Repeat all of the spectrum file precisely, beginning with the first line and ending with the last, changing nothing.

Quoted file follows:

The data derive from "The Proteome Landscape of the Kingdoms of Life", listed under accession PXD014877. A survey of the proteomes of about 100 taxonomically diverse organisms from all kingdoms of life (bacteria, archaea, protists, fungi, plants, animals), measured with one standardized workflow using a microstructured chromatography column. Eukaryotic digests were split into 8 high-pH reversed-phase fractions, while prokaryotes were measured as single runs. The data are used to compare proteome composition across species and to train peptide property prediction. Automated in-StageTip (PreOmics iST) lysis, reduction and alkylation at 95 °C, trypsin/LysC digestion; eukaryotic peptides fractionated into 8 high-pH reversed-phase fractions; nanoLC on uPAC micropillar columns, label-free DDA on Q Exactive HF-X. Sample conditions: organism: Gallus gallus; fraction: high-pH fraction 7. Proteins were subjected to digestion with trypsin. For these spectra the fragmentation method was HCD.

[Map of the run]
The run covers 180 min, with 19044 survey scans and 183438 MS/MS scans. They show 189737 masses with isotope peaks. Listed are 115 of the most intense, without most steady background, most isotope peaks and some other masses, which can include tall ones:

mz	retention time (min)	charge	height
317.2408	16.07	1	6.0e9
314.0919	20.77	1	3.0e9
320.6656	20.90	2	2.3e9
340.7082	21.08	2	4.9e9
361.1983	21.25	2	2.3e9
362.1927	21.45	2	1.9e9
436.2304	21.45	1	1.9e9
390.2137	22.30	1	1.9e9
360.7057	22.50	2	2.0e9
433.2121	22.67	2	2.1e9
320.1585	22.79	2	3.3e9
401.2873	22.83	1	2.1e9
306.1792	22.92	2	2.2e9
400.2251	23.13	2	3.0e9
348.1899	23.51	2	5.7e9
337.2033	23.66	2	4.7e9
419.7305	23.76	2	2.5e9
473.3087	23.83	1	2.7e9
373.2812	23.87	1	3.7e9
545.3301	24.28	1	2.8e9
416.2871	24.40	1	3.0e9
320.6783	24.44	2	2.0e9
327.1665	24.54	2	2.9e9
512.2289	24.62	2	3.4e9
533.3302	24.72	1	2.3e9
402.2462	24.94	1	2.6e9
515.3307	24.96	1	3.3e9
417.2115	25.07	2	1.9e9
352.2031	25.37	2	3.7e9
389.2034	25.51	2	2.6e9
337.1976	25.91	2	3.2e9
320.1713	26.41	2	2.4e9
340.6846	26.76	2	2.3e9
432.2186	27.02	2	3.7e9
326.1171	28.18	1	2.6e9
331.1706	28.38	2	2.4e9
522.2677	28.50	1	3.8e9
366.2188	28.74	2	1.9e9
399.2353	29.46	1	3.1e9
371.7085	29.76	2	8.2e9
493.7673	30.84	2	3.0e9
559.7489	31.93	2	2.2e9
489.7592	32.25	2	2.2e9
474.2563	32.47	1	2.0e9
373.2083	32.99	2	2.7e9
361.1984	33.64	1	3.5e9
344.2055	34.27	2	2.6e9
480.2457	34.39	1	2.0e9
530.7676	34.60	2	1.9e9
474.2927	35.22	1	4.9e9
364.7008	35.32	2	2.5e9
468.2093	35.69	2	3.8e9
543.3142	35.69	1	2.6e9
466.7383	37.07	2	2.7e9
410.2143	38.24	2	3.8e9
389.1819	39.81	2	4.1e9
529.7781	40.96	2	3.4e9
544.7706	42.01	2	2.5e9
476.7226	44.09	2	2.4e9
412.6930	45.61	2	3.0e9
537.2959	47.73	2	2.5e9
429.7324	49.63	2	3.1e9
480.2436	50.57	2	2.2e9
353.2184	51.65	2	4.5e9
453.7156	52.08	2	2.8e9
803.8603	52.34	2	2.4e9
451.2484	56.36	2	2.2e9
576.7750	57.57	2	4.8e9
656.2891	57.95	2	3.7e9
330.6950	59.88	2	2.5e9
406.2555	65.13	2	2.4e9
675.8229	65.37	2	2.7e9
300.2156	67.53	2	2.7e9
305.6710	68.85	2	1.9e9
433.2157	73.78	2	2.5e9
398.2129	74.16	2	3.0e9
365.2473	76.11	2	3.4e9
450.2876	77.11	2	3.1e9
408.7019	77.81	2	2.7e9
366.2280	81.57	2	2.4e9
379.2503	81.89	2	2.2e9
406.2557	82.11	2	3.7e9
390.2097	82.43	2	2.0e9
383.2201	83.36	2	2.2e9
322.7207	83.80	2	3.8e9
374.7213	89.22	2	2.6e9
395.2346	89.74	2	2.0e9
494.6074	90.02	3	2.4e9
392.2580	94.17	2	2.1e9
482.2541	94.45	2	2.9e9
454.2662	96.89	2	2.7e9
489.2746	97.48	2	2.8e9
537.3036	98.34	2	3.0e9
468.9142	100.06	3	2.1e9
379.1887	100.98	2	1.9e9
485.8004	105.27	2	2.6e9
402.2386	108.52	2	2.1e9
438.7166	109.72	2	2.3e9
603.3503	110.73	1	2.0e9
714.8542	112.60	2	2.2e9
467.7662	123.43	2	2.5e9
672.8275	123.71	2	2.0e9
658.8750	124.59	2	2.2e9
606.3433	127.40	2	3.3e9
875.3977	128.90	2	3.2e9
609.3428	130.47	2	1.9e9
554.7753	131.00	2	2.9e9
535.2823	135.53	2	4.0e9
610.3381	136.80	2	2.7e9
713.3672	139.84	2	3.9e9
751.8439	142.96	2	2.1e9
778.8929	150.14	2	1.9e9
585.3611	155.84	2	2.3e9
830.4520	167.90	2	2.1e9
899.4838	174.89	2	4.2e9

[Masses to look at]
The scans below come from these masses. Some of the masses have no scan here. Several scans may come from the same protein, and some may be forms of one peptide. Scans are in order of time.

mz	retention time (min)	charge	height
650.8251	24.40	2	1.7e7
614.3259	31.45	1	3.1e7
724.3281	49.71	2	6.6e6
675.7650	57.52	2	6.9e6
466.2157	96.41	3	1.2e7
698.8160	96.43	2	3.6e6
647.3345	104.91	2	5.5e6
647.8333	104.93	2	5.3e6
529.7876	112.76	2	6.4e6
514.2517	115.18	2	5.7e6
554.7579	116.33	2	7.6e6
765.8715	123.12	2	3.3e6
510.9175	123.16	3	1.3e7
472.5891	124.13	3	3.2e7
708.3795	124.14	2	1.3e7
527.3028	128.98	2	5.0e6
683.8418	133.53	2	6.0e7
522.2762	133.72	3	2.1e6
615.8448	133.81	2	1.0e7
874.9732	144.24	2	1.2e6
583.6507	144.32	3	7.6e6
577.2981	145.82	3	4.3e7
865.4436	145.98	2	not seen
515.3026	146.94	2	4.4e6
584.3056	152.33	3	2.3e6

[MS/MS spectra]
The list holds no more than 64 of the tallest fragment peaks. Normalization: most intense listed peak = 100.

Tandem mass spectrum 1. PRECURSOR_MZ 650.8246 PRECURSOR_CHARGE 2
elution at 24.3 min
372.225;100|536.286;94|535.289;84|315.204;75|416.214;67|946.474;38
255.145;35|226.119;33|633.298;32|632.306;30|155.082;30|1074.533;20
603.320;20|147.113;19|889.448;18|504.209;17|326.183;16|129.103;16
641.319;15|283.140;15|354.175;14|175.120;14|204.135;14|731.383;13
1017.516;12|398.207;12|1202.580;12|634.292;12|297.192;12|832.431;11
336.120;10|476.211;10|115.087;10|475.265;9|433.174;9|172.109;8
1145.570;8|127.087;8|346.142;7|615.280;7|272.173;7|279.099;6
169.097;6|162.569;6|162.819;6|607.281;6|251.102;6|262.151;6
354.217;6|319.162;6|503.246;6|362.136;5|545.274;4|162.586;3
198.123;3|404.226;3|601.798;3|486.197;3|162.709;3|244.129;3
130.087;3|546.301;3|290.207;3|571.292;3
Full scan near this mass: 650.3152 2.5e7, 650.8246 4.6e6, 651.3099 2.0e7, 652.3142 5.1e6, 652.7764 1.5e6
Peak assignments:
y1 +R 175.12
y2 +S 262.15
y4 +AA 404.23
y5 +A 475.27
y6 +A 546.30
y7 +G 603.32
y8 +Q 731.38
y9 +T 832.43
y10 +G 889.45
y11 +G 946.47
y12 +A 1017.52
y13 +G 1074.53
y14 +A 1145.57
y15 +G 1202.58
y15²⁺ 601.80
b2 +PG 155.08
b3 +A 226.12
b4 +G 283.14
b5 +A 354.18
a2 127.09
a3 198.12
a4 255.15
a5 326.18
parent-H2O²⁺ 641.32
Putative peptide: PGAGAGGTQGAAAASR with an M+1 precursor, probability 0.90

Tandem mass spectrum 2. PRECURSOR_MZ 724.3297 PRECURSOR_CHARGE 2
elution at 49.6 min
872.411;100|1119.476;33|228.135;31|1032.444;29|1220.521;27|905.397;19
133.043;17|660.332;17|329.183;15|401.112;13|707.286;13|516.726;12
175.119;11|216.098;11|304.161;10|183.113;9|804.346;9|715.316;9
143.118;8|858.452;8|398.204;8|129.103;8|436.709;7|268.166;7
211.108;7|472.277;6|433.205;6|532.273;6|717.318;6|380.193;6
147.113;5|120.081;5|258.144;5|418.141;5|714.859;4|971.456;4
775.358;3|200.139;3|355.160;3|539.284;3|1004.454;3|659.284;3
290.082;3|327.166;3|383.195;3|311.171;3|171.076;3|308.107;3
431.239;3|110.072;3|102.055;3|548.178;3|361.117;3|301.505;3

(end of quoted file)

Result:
The data derive from "The Proteome Landscape of the Kingdoms of Life", listed under accession PXD014877. A survey of the proteomes of about 100 taxonomically diverse organisms from all kingdoms of life (bacteria, archaea, protists, fungi, plants, animals), measured with one standardized workflow using a microstructured chromatography column. Eukaryotic digests were split into 8 high-pH reversed-phase fractions, while prokaryotes were measured as single runs. The data are used to compare proteome composition across species and to train peptide property prediction. Automated in-StageTip (PreOmics iST) lysis, reduction and alkylation at 95 °C, trypsin/LysC digestion; eukaryotic peptides fractionated into 8 high-pH reversed-phase fractions; nanoLC on uPAC micropillar columns, label-free DDA on Q Exactive HF-X. Sample conditions: organism: Gallus gallus; fraction: high-pH fraction 7. Proteins were subjected to digestion with trypsin. For these spectra the fragmentation method was HCD.

[Map of the run]
The run covers 180 min, with 19044 survey scans and 183438 MS/MS scans. They show 189737 masses with isotope peaks. Listed are 115 of the most intense, without most steady background, most isotope peaks and some other masses, which can include tall ones:

mz	retention time (min)	charge	height
317.2408	16.07	1	6.0e9
314.0919	20.77	1	3.0e9
320.6656	20.90	2	2.3e9
340.7082	21.08	2	4.9e9
361.1983	21.25	2	2.3e9
362.1927	21.45	2	1.9e9
436.2304	21.45	1	1.9e9
390.2137	22.30	1	1.9e9
360.7057	22.50	2	2.0e9
433.2121	22.67	2	2.1e9
320.1585	22.79	2	3.3e9
401.2873	22.83	1	2.1e9
306.1792	22.92	2	2.2e9
400.2251	23.13	2	3.0e9
348.1899	23.51	2	5.7e9
337.2033	23.66	2	4.7e9
419.7305	23.76	2	2.5e9
473.3087	23.83	1	2.7e9
373.2812	23.87	1	3.7e9
545.3301	24.28	1	2.8e9
416.2871	24.40	1	3.0e9
320.6783	24.44	2	2.0e9
327.1665	24.54	2	2.9e9
512.2289	24.62	2	3.4e9
533.3302	24.72	1	2.3e9
402.2462	24.94	1	2.6e9
515.3307	24.96	1	3.3e9
417.2115	25.07	2	1.9e9
352.2031	25.37	2	3.7e9
389.2034	25.51	2	2.6e9
337.1976	25.91	2	3.2e9
320.1713	26.41	2	2.4e9
340.6846	26.76	2	2.3e9
432.2186	27.02	2	3.7e9
326.1171	28.18	1	2.6e9
331.1706	28.38	2	2.4e9
522.2677	28.50	1	3.8e9
366.2188	28.74	2	1.9e9
399.2353	29.46	1	3.1e9
371.7085	29.76	2	8.2e9
493.7673	30.84	2	3.0e9
559.7489	31.93	2	2.2e9
489.7592	32.25	2	2.2e9
474.2563	32.47	1	2.0e9
373.2083	32.99	2	2.7e9
361.1984	33.64	1	3.5e9
344.2055	34.27	2	2.6e9
480.2457	34.39	1	2.0e9
530.7676	34.60	2	1.9e9
474.2927	35.22	1	4.9e9
364.7008	35.32	2	2.5e9
468.2093	35.69	2	3.8e9
543.3142	35.69	1	2.6e9
466.7383	37.07	2	2.7e9
410.2143	38.24	2	3.8e9
389.1819	39.81	2	4.1e9
529.7781	40.96	2	3.4e9
544.7706	42.01	2	2.5e9
476.7226	44.09	2	2.4e9
412.6930	45.61	2	3.0e9
537.2959	47.73	2	2.5e9
429.7324	49.63	2	3.1e9
480.2436	50.57	2	2.2e9
353.2184	51.65	2	4.5e9
453.7156	52.08	2	2.8e9
803.8603	52.34	2	2.4e9
451.2484	56.36	2	2.2e9
576.7750	57.57	2	4.8e9
656.2891	57.95	2	3.7e9
330.6950	59.88	2	2.5e9
406.2555	65.13	2	2.4e9
675.8229	65.37	2	2.7e9
300.2156	67.53	2	2.7e9
305.6710	68.85	2	1.9e9
433.2157	73.78	2	2.5e9
398.2129	74.16	2	3.0e9
365.2473	76.11	2	3.4e9
450.2876	77.11	2	3.1e9
408.7019	77.81	2	2.7e9
366.2280	81.57	2	2.4e9
379.2503	81.89	2	2.2e9
406.2557	82.11	2	3.7e9
390.2097	82.43	2	2.0e9
383.2201	83.36	2	2.2e9
322.7207	83.80	2	3.8e9
374.7213	89.22	2	2.6e9
395.2346	89.74	2	2.0e9
494.6074	90.02	3	2.4e9
392.2580	94.17	2	2.1e9
482.2541	94.45	2	2.9e9
454.2662	96.89	2	2.7e9
489.2746	97.48	2	2.8e9
537.3036	98.34	2	3.0e9
468.9142	100.06	3	2.1e9
379.1887	100.98	2	1.9e9
485.8004	105.27	2	2.6e9
402.2386	108.52	2	2.1e9
438.7166	109.72	2	2.3e9
603.3503	110.73	1	2.0e9
714.8542	112.60	2	2.2e9
467.7662	123.43	2	2.5e9
672.8275	123.71	2	2.0e9
658.8750	124.59	2	2.2e9
606.3433	127.40	2	3.3e9
875.3977	128.90	2	3.2e9
609.3428	130.47	2	1.9e9
554.7753	131.00	2	2.9e9
535.2823	135.53	2	4.0e9
610.3381	136.80	2	2.7e9
713.3672	139.84	2	3.9e9
751.8439	142.96	2	2.1e9
778.8929	150.14	2	1.9e9
585.3611	155.84	2	2.3e9
830.4520	167.90	2	2.1e9
899.4838	174.89	2	4.2e9

[Masses to look at]
The scans below come from these masses. Some of the masses have no scan here. Several scans may come from the same protein, and some may be forms of one peptide. Scans are in order of time.

mz	retention time (min)	charge	height
650.8251	24.40	2	1.7e7
614.3259	31.45	1	3.1e7
724.3281	49.71	2	6.6e6
675.7650	57.52	2	6.9e6
466.2157	96.41	3	1.2e7
698.8160	96.43	2	3.6e6
647.3345	104.91	2	5.5e6
647.8333	104.93	2	5.3e6
529.7876	112.76	2	6.4e6
514.2517	115.18	2	5.7e6
554.7579	116.33	2	7.6e6
765.8715	123.12	2	3.3e6
510.9175	123.16	3	1.3e7
472.5891	124.13	3	3.2e7
708.3795	124.14	2	1.3e7
527.3028	128.98	2	5.0e6
683.8418	133.53	2	6.0e7
522.2762	133.72	3	2.1e6
615.8448	133.81	2	1.0e7
874.9732	144.24	2	1.2e6
583.6507	144.32	3	7.6e6
577.2981	145.82	3	4.3e7
865.4436	145.98	2	not seen
515.3026	146.94	2	4.4e6
584.3056	152.33	3	2.3e6

[MS/MS spectra]
The list holds no more than 64 of the tallest fragment peaks. Normalization: most intense listed peak = 100.

Tandem mass spectrum 1. PRECURSOR_MZ 650.8246 PRECURSOR_CHARGE 2
elution at 24.3 min
372.225;100|536.286;94|535.289;84|315.204;75|416.214;67|946.474;38
255.145;35|226.119;33|633.298;32|632.306;30|155.082;30|1074.533;20
603.320;20|147.113;19|889.448;18|504.209;17|326.183;16|129.103;16
641.319;15|283.140;15|354.175;14|175.120;14|204.135;14|731.383;13
1017.516;12|398.207;12|1202.580;12|634.292;12|297.192;12|832.431;11
336.120;10|476.211;10|115.087;10|475.265;9|433.174;9|172.109;8
1145.570;8|127.087;8|346.142;7|615.280;7|272.173;7|279.099;6
169.097;6|162.569;6|162.819;6|607.281;6|251.102;6|262.151;6
354.217;6|319.162;6|503.246;6|362.136;5|545.274;4|162.586;3
198.123;3|404.226;3|601.798;3|486.197;3|162.709;3|244.129;3
130.087;3|546.301;3|290.207;3|571.292;3
Full scan near this mass: 650.3152 2.5e7, 650.8246 4.6e6, 651.3099 2.0e7, 652.3142 5.1e6, 652.7764 1.5e6
Peak assignments:
y1 +R 175.12
y2 +S 262.15
y4 +AA 404.23
y5 +A 475.27
y6 +A 546.30
y7 +G 603.32
y8 +Q 731.38
y9 +T 832.43
y10 +G 889.45
y11 +G 946.47
y12 +A 1017.52
y13 +G 1074.53
y14 +A 1145.57
y15 +G 1202.58
y15²⁺ 601.80
b2 +PG 155.08
b3 +A 226.12
b4 +G 283.14
b5 +A 354.18
a2 127.09
a3 198.12
a4 255.15
a5 326.18
parent-H2O²⁺ 641.32
Putative peptide: PGAGAGGTQGAAAASR with an M+1 precursor, probability 0.90

Tandem mass spectrum 2. PRECURSOR_MZ 724.3297 PRECURSOR_CHARGE 2
elution at 49.6 min
872.411;100|1119.476;33|228.135;31|1032.444;29|1220.521;27|905.397;19
133.043;17|660.332;17|329.183;15|401.112;13|707.286;13|516.726;12
175.119;11|216.098;11|304.161;10|183.113;9|804.346;9|715.316;9
143.118;8|858.452;8|398.204;8|129.103;8|436.709;7|268.166;7
211.108;7|472.277;6|433.205;6|532.273;6|717.318;6|380.193;6
147.113;5|120.081;5|258.144;5|418.141;5|714.859;4|971.456;4
775.358;3|200.139;3|355.160;3|539.284;3|1004.454;3|659.284;3
290.082;3|327.166;3|383.195;3|311.171;3|171.076;3|308.107;3
431.239;3|110.072;3|102.055;3|548.178;3|361.117;3|301.505;3